Vernor Muñoz Villalobos, Special Rapporteur on the Right to Education, denounced 'special education' and championed inclusion for disabled children at a briefing on 'Access to Education for Children with Disabilities', presented by World Vision.
Arguing "we are on the threshold of a new era" thanks to progress in inclusive education, Mr Muñoz Villalobos insisted the paradigm of education should be that "all children learn together," and that "the only perquisite to being a student is to breathe."
People with disabilities represent ten per cent of the world's population and approximately 150 million children are disabled. Mr Muñoz Villalobos said disability for children usually means exclusion. They invariably suffer stigmatisation and discrimination, which is reinforced by special education. Indeed, the schooling rate in developing countries is as high as 86 per cent, yet only one to five per cent of those are children have disabilities.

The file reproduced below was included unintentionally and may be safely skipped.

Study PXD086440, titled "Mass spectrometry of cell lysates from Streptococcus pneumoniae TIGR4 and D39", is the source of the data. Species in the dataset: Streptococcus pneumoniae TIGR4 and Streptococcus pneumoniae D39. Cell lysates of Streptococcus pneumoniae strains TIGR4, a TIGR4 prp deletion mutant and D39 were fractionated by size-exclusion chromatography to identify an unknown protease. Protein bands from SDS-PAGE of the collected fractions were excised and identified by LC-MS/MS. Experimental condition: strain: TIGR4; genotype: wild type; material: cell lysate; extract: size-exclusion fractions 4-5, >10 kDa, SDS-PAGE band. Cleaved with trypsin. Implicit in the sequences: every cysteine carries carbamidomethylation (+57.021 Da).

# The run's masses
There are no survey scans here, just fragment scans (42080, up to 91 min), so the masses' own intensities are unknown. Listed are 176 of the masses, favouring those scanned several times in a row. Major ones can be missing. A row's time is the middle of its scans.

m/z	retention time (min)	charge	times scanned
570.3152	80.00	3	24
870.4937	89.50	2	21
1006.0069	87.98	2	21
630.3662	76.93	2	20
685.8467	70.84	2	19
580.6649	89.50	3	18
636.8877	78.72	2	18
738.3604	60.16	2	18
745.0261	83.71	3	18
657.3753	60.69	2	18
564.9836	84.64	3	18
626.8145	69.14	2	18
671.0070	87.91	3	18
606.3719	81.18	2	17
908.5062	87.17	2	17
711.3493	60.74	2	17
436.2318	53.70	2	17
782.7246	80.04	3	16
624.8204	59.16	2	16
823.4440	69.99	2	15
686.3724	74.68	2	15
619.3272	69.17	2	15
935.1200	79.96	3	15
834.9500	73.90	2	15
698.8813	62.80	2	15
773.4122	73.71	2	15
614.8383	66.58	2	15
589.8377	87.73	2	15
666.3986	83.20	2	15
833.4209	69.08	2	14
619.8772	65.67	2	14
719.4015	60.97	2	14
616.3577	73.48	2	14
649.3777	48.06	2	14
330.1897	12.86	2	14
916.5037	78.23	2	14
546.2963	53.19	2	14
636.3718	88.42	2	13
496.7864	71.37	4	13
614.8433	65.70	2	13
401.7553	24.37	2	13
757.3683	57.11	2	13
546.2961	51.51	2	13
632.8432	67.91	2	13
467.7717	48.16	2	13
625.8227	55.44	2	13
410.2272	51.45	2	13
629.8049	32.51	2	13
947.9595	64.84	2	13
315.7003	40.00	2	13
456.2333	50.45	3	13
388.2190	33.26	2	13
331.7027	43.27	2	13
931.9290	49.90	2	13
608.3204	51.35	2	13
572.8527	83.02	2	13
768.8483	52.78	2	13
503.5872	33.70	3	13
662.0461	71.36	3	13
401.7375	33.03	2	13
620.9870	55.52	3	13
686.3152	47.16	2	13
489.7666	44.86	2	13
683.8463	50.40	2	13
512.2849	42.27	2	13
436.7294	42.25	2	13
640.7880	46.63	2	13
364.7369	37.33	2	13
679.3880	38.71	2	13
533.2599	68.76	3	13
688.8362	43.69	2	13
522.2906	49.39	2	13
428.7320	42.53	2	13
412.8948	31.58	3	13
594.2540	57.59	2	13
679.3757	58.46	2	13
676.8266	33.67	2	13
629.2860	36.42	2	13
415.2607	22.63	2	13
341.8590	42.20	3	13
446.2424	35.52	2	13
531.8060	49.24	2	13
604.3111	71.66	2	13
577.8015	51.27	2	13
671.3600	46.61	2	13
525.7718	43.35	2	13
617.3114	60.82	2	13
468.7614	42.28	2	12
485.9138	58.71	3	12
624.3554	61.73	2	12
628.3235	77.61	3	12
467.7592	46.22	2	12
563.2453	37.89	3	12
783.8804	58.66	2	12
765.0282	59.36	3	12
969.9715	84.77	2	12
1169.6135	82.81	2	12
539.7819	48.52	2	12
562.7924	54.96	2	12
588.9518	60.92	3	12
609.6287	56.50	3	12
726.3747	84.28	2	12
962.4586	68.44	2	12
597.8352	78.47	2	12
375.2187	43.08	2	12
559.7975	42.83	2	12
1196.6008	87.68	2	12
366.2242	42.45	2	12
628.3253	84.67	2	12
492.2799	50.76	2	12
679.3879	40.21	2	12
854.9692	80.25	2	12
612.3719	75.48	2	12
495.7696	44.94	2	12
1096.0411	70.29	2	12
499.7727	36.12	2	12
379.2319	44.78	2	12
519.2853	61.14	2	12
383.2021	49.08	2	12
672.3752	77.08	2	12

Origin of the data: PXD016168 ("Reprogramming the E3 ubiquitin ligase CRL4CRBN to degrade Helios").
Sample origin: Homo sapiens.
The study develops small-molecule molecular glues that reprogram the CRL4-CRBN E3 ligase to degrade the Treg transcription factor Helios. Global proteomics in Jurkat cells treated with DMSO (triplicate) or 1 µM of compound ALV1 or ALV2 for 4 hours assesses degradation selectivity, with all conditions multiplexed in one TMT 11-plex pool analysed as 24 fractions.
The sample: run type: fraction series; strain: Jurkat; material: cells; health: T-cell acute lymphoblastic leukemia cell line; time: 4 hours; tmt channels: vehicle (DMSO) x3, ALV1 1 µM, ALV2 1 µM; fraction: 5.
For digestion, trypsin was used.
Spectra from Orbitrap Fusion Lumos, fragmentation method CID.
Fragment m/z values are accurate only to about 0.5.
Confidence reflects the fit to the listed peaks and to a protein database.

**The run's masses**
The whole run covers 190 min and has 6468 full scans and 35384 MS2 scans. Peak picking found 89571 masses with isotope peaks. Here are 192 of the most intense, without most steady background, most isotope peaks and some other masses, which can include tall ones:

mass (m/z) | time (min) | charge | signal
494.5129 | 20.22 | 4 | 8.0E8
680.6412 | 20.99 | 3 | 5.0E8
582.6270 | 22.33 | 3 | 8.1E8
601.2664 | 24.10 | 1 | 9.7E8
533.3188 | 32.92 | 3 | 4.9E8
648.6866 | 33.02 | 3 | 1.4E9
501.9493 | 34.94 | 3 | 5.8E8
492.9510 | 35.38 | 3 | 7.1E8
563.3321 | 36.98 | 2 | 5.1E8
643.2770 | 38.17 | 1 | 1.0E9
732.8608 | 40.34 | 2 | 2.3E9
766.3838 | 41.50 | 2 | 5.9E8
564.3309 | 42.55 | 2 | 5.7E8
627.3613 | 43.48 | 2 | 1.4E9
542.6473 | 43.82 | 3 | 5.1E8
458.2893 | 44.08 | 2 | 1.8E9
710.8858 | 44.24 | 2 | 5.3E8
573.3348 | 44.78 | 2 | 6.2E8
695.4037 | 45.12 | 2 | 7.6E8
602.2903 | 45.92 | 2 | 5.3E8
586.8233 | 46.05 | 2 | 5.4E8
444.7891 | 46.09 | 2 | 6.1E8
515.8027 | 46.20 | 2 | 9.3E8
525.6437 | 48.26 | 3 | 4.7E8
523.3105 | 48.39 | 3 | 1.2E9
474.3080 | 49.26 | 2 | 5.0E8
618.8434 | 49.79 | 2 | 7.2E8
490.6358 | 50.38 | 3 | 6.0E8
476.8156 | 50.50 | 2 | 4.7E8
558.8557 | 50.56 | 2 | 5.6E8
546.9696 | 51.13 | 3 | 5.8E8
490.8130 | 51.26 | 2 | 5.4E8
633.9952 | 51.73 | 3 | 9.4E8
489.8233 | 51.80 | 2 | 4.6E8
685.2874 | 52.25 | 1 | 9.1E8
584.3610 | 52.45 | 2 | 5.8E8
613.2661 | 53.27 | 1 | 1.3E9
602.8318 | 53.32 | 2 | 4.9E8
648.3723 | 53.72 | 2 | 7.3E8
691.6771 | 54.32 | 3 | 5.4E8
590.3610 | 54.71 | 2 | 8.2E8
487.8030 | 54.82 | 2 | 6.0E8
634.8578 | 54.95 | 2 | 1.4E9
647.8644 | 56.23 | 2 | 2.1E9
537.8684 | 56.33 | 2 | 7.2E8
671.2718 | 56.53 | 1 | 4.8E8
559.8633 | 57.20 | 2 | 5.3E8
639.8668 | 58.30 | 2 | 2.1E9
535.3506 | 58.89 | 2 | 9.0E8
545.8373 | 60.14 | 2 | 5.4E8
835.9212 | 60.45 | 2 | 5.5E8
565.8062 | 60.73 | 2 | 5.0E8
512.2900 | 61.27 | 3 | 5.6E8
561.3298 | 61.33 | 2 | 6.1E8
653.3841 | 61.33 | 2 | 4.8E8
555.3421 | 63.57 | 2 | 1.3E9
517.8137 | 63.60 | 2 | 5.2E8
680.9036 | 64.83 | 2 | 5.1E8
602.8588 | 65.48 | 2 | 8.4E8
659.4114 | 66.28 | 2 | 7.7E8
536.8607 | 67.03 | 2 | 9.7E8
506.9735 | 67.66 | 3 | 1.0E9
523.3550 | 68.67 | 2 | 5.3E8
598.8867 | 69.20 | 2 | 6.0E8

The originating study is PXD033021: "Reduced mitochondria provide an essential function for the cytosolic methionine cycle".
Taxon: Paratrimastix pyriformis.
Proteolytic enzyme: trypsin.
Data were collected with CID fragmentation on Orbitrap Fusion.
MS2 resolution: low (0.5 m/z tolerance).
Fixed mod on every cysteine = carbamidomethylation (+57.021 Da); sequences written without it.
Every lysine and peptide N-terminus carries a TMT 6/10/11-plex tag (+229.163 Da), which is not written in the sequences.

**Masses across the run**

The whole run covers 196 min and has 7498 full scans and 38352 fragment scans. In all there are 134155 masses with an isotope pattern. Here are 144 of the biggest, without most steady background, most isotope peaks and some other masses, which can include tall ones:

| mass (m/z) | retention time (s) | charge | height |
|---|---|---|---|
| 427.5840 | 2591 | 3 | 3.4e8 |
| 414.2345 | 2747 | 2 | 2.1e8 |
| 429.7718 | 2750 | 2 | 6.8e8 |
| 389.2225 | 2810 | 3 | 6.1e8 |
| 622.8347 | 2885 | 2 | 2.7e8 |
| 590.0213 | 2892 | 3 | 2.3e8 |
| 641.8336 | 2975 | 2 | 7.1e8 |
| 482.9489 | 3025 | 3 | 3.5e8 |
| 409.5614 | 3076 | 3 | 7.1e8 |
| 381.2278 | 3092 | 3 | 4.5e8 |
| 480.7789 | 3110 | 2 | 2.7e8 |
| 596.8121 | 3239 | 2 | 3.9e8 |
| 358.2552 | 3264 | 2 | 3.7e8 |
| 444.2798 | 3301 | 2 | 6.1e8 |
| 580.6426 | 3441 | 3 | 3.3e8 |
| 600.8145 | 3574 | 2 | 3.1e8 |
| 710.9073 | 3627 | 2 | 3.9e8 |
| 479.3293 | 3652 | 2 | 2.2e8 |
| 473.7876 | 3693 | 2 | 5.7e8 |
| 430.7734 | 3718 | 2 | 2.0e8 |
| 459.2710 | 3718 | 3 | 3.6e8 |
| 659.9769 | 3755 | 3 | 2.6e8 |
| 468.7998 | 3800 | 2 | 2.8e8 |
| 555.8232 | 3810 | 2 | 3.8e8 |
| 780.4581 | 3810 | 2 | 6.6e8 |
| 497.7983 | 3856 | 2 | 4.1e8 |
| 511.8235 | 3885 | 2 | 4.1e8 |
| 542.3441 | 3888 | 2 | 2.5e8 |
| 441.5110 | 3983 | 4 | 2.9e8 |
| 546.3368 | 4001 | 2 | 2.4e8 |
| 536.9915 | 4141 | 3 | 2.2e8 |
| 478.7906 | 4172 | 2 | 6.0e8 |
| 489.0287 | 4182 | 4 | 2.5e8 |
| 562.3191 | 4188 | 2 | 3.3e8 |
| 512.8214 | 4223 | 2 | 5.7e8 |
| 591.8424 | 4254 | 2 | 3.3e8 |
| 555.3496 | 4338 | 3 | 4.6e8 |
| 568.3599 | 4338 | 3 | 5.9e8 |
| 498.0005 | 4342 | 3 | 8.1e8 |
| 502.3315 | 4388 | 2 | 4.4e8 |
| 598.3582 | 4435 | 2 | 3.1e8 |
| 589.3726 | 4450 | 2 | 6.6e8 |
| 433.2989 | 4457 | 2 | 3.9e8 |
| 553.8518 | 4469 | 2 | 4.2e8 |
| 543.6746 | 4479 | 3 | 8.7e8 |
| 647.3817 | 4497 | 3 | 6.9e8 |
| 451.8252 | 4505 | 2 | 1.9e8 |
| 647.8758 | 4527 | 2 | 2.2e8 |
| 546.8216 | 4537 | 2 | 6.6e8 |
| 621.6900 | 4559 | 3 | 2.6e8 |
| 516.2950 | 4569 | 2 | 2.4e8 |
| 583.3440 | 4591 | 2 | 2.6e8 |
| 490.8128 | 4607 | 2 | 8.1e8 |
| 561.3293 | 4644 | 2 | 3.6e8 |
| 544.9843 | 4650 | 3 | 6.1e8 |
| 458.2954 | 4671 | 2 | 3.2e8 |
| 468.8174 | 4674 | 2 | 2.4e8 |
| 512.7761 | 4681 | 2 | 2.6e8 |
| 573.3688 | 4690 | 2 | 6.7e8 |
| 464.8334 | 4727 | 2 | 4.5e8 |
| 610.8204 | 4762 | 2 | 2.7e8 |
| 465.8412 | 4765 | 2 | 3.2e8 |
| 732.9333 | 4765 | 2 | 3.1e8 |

He added: "If we want to include all children, the whole school must change. We cannot just change just the physical set up to eliminate the physical barriers, but also change the mentality of children and teachers."
His recommendations to States were:
v States must not interfere in the enjoyment of the right to education
v States must protect against discrimination in all its forms
v States should use the maximum available resources for improving the content and quality of education for all children.
v States must recognise inclusive education is a human right
v States must identify the meaning and standards determining the right to education
v States should develop a transition plan that can guide the training of teachers, advisors, and develop support resources to eliminate physical barriers.
Ms. Hitomi Honda, Disability Advisor for World Vision International, then spoke. She acknowledged disability mainstreaming had only just begun, and said World Vision realised disabled people has been left out of the development process. Her recommendations included to recognise that all children can learn, to promote inclusive environments, including parents and to prioritise teachers and train them effectively.
Responses from country delegates included Costa Rica, which argued States should focus on funding education and spend less on arms. Meanwhile, Cameroon said it has a fully inclusive education system and Malaysia is formulating a plan to address schooling for disabled children.